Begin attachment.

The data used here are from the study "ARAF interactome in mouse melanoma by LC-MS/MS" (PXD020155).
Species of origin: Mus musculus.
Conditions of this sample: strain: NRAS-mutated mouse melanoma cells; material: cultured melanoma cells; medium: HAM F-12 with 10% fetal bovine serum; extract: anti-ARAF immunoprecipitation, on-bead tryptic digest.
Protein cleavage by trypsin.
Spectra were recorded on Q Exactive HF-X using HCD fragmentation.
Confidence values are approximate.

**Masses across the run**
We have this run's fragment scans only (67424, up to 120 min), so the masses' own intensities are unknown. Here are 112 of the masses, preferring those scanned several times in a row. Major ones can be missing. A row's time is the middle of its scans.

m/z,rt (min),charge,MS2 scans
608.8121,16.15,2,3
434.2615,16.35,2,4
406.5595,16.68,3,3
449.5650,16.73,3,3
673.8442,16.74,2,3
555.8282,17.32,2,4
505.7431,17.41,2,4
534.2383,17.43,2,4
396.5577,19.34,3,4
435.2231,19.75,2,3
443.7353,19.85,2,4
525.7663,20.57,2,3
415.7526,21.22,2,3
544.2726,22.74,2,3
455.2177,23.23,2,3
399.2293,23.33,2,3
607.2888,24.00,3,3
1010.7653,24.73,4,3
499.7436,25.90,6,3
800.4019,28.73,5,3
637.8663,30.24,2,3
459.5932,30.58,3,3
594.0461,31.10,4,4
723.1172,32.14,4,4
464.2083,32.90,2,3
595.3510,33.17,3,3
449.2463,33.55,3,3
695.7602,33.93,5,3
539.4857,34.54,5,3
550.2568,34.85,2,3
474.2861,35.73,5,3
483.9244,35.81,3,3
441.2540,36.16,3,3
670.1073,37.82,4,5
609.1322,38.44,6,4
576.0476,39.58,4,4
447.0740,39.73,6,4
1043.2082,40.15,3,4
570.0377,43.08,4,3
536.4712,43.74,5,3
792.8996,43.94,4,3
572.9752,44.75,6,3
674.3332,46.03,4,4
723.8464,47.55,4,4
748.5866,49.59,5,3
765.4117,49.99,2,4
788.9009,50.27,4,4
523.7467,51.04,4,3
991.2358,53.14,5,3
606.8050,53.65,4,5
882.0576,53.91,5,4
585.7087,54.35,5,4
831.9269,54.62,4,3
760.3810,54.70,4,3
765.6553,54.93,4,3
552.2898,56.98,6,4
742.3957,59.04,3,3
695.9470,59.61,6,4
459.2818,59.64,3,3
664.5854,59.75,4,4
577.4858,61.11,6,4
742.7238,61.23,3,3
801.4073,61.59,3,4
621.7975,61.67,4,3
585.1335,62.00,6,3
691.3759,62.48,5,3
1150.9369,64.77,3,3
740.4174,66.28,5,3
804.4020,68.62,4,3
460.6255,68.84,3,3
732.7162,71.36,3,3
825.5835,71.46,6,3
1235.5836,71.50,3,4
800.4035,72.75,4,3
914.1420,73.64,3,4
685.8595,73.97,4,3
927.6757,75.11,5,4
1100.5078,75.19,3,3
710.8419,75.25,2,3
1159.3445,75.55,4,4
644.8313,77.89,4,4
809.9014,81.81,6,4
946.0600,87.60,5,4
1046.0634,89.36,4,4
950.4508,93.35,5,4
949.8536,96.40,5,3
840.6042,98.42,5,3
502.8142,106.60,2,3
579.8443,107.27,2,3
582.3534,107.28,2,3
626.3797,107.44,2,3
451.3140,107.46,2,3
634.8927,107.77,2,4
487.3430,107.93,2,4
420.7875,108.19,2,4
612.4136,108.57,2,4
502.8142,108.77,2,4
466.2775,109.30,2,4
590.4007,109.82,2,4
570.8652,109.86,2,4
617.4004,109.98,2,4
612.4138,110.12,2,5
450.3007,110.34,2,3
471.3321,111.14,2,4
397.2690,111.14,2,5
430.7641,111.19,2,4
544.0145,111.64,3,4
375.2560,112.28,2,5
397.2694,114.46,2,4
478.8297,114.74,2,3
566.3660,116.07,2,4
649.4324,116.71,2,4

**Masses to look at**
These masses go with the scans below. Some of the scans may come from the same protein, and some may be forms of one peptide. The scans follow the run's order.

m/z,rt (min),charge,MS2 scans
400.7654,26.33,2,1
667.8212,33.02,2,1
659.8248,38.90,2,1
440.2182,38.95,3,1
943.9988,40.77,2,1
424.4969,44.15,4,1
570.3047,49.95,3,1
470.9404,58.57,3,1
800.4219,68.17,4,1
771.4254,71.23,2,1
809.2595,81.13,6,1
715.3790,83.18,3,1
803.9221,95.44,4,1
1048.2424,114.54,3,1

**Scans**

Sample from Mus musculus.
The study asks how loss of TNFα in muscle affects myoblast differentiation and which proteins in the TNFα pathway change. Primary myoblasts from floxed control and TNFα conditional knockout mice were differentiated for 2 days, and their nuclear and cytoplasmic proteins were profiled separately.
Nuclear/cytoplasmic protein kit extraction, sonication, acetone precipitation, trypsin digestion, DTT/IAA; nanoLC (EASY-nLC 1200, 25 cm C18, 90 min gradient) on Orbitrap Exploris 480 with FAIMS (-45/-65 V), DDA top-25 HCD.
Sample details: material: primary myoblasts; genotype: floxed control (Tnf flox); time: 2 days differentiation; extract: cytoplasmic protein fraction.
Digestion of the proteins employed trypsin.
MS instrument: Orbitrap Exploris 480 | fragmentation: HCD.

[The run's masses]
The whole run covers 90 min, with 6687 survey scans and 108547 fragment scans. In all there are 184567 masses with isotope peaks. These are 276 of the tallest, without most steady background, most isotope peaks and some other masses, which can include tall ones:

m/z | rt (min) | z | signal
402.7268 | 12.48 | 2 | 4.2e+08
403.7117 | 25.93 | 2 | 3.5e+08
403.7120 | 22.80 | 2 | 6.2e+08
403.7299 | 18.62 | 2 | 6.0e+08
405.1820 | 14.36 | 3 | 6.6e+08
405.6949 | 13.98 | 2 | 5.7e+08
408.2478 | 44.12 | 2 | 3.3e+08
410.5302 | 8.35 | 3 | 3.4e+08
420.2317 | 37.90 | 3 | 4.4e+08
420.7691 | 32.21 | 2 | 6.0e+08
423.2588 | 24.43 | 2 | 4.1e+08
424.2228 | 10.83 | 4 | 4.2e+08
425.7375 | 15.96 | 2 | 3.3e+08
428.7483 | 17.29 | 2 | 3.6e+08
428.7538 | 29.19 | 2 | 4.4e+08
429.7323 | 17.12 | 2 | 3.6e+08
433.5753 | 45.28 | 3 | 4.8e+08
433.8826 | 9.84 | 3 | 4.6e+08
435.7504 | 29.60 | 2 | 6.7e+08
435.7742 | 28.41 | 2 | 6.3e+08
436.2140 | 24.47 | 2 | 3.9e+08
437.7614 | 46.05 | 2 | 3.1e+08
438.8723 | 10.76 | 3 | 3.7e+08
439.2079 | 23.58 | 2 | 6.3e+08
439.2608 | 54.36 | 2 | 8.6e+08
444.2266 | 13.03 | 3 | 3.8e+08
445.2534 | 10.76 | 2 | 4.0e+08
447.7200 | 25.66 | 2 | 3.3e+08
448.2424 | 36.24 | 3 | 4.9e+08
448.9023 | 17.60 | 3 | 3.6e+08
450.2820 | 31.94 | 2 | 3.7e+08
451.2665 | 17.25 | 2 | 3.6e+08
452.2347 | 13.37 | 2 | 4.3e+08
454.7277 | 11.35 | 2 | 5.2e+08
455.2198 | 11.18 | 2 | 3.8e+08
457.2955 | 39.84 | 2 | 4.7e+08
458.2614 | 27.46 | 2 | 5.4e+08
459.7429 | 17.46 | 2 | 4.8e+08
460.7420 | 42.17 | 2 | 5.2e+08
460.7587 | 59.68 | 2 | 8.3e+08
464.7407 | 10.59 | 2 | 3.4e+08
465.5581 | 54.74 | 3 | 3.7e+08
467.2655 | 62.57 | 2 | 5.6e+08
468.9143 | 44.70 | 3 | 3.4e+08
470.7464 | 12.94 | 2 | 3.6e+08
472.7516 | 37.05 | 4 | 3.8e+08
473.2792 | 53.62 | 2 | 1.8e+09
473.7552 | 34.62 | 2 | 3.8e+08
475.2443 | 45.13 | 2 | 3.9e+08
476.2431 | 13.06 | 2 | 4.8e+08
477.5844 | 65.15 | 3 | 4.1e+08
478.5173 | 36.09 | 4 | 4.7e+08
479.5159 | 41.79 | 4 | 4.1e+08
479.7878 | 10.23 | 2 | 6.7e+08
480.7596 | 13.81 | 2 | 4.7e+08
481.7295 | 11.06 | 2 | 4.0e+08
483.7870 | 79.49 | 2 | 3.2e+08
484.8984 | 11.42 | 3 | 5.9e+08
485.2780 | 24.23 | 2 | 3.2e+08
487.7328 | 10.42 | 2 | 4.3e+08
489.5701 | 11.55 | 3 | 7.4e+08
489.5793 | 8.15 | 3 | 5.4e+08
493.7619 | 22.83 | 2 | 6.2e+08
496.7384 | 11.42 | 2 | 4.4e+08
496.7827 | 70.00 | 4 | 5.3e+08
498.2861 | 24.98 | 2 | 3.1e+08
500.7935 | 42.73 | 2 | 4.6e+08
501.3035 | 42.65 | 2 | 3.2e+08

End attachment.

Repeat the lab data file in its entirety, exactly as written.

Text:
The data used here are from the study "ARAF interactome in mouse melanoma by LC-MS/MS" (PXD020155).
Species of origin: Mus musculus.
Conditions of this sample: strain: NRAS-mutated mouse melanoma cells; material: cultured melanoma cells; medium: HAM F-12 with 10% fetal bovine serum; extract: anti-ARAF immunoprecipitation, on-bead tryptic digest.
Protein cleavage by trypsin.
Spectra were recorded on Q Exactive HF-X using HCD fragmentation.
Confidence values are approximate.

**Masses across the run**
We have this run's fragment scans only (67424, up to 120 min), so the masses' own intensities are unknown. Here are 112 of the masses, preferring those scanned several times in a row. Major ones can be missing. A row's time is the middle of its scans.

m/z,rt (min),charge,MS2 scans
608.8121,16.15,2,3
434.2615,16.35,2,4
406.5595,16.68,3,3
449.5650,16.73,3,3
673.8442,16.74,2,3
555.8282,17.32,2,4
505.7431,17.41,2,4
534.2383,17.43,2,4
396.5577,19.34,3,4
435.2231,19.75,2,3
443.7353,19.85,2,4
525.7663,20.57,2,3
415.7526,21.22,2,3
544.2726,22.74,2,3
455.2177,23.23,2,3
399.2293,23.33,2,3
607.2888,24.00,3,3
1010.7653,24.73,4,3
499.7436,25.90,6,3
800.4019,28.73,5,3
637.8663,30.24,2,3
459.5932,30.58,3,3
594.0461,31.10,4,4
723.1172,32.14,4,4
464.2083,32.90,2,3
595.3510,33.17,3,3
449.2463,33.55,3,3
695.7602,33.93,5,3
539.4857,34.54,5,3
550.2568,34.85,2,3
474.2861,35.73,5,3
483.9244,35.81,3,3
441.2540,36.16,3,3
670.1073,37.82,4,5
609.1322,38.44,6,4
576.0476,39.58,4,4
447.0740,39.73,6,4
1043.2082,40.15,3,4
570.0377,43.08,4,3
536.4712,43.74,5,3
792.8996,43.94,4,3
572.9752,44.75,6,3
674.3332,46.03,4,4
723.8464,47.55,4,4
748.5866,49.59,5,3
765.4117,49.99,2,4
788.9009,50.27,4,4
523.7467,51.04,4,3
991.2358,53.14,5,3
606.8050,53.65,4,5
882.0576,53.91,5,4
585.7087,54.35,5,4
831.9269,54.62,4,3
760.3810,54.70,4,3
765.6553,54.93,4,3
552.2898,56.98,6,4
742.3957,59.04,3,3
695.9470,59.61,6,4
459.2818,59.64,3,3
664.5854,59.75,4,4
577.4858,61.11,6,4
742.7238,61.23,3,3
801.4073,61.59,3,4
621.7975,61.67,4,3
585.1335,62.00,6,3
691.3759,62.48,5,3
1150.9369,64.77,3,3
740.4174,66.28,5,3
804.4020,68.62,4,3
460.6255,68.84,3,3
732.7162,71.36,3,3
825.5835,71.46,6,3
1235.5836,71.50,3,4
800.4035,72.75,4,3
914.1420,73.64,3,4
685.8595,73.97,4,3
927.6757,75.11,5,4
1100.5078,75.19,3,3
710.8419,75.25,2,3
1159.3445,75.55,4,4
644.8313,77.89,4,4
809.9014,81.81,6,4
946.0600,87.60,5,4
1046.0634,89.36,4,4
950.4508,93.35,5,4
949.8536,96.40,5,3
840.6042,98.42,5,3
502.8142,106.60,2,3
579.8443,107.27,2,3
582.3534,107.28,2,3
626.3797,107.44,2,3
451.3140,107.46,2,3
634.8927,107.77,2,4
487.3430,107.93,2,4
420.7875,108.19,2,4
612.4136,108.57,2,4
502.8142,108.77,2,4
466.2775,109.30,2,4
590.4007,109.82,2,4
570.8652,109.86,2,4
617.4004,109.98,2,4
612.4138,110.12,2,5
450.3007,110.34,2,3
471.3321,111.14,2,4
397.2690,111.14,2,5
430.7641,111.19,2,4
544.0145,111.64,3,4
375.2560,112.28,2,5
397.2694,114.46,2,4
478.8297,114.74,2,3
566.3660,116.07,2,4
649.4324,116.71,2,4

**Masses to look at**
These masses go with the scans below. Some of the scans may come from the same protein, and some may be forms of one peptide. The scans follow the run's order.

m/z,rt (min),charge,MS2 scans
400.7654,26.33,2,1
667.8212,33.02,2,1
659.8248,38.90,2,1
440.2182,38.95,3,1
943.9988,40.77,2,1
424.4969,44.15,4,1
570.3047,49.95,3,1
470.9404,58.57,3,1
800.4219,68.17,4,1
771.4254,71.23,2,1
809.2595,81.13,6,1
715.3790,83.18,3,1
803.9221,95.44,4,1
1048.2424,114.54,3,1

**Scans**

Sample from Mus musculus.
The study asks how loss of TNFα in muscle affects myoblast differentiation and which proteins in the TNFα pathway change. Primary myoblasts from floxed control and TNFα conditional knockout mice were differentiated for 2 days, and their nuclear and cytoplasmic proteins were profiled separately.
Nuclear/cytoplasmic protein kit extraction, sonication, acetone precipitation, trypsin digestion, DTT/IAA; nanoLC (EASY-nLC 1200, 25 cm C18, 90 min gradient) on Orbitrap Exploris 480 with FAIMS (-45/-65 V), DDA top-25 HCD.
Sample details: material: primary myoblasts; genotype: floxed control (Tnf flox); time: 2 days differentiation; extract: cytoplasmic protein fraction.
Digestion of the proteins employed trypsin.
MS instrument: Orbitrap Exploris 480 | fragmentation: HCD.

[The run's masses]
The whole run covers 90 min, with 6687 survey scans and 108547 fragment scans. In all there are 184567 masses with isotope peaks. These are 276 of the tallest, without most steady background, most isotope peaks and some other masses, which can include tall ones:

m/z | rt (min) | z | signal
402.7268 | 12.48 | 2 | 4.2e+08
403.7117 | 25.93 | 2 | 3.5e+08
403.7120 | 22.80 | 2 | 6.2e+08
403.7299 | 18.62 | 2 | 6.0e+08
405.1820 | 14.36 | 3 | 6.6e+08
405.6949 | 13.98 | 2 | 5.7e+08
408.2478 | 44.12 | 2 | 3.3e+08
410.5302 | 8.35 | 3 | 3.4e+08
420.2317 | 37.90 | 3 | 4.4e+08
420.7691 | 32.21 | 2 | 6.0e+08
423.2588 | 24.43 | 2 | 4.1e+08
424.2228 | 10.83 | 4 | 4.2e+08
425.7375 | 15.96 | 2 | 3.3e+08
428.7483 | 17.29 | 2 | 3.6e+08
428.7538 | 29.19 | 2 | 4.4e+08
429.7323 | 17.12 | 2 | 3.6e+08
433.5753 | 45.28 | 3 | 4.8e+08
433.8826 | 9.84 | 3 | 4.6e+08
435.7504 | 29.60 | 2 | 6.7e+08
435.7742 | 28.41 | 2 | 6.3e+08
436.2140 | 24.47 | 2 | 3.9e+08
437.7614 | 46.05 | 2 | 3.1e+08
438.8723 | 10.76 | 3 | 3.7e+08
439.2079 | 23.58 | 2 | 6.3e+08
439.2608 | 54.36 | 2 | 8.6e+08
444.2266 | 13.03 | 3 | 3.8e+08
445.2534 | 10.76 | 2 | 4.0e+08
447.7200 | 25.66 | 2 | 3.3e+08
448.2424 | 36.24 | 3 | 4.9e+08
448.9023 | 17.60 | 3 | 3.6e+08
450.2820 | 31.94 | 2 | 3.7e+08
451.2665 | 17.25 | 2 | 3.6e+08
452.2347 | 13.37 | 2 | 4.3e+08
454.7277 | 11.35 | 2 | 5.2e+08
455.2198 | 11.18 | 2 | 3.8e+08
457.2955 | 39.84 | 2 | 4.7e+08
458.2614 | 27.46 | 2 | 5.4e+08
459.7429 | 17.46 | 2 | 4.8e+08
460.7420 | 42.17 | 2 | 5.2e+08
460.7587 | 59.68 | 2 | 8.3e+08
464.7407 | 10.59 | 2 | 3.4e+08
465.5581 | 54.74 | 3 | 3.7e+08
467.2655 | 62.57 | 2 | 5.6e+08
468.9143 | 44.70 | 3 | 3.4e+08
470.7464 | 12.94 | 2 | 3.6e+08
472.7516 | 37.05 | 4 | 3.8e+08
473.2792 | 53.62 | 2 | 1.8e+09
473.7552 | 34.62 | 2 | 3.8e+08
475.2443 | 45.13 | 2 | 3.9e+08
476.2431 | 13.06 | 2 | 4.8e+08
477.5844 | 65.15 | 3 | 4.1e+08
478.5173 | 36.09 | 4 | 4.7e+08
479.5159 | 41.79 | 4 | 4.1e+08
479.7878 | 10.23 | 2 | 6.7e+08
480.7596 | 13.81 | 2 | 4.7e+08
481.7295 | 11.06 | 2 | 4.0e+08
483.7870 | 79.49 | 2 | 3.2e+08
484.8984 | 11.42 | 3 | 5.9e+08
485.2780 | 24.23 | 2 | 3.2e+08
487.7328 | 10.42 | 2 | 4.3e+08
489.5701 | 11.55 | 3 | 7.4e+08
489.5793 | 8.15 | 3 | 5.4e+08
493.7619 | 22.83 | 2 | 6.2e+08
496.7384 | 11.42 | 2 | 4.4e+08
496.7827 | 70.00 | 4 | 5.3e+08
498.2861 | 24.98 | 2 | 3.1e+08
500.7935 | 42.73 | 2 | 4.6e+08
501.3035 | 42.65 | 2 | 3.2e+08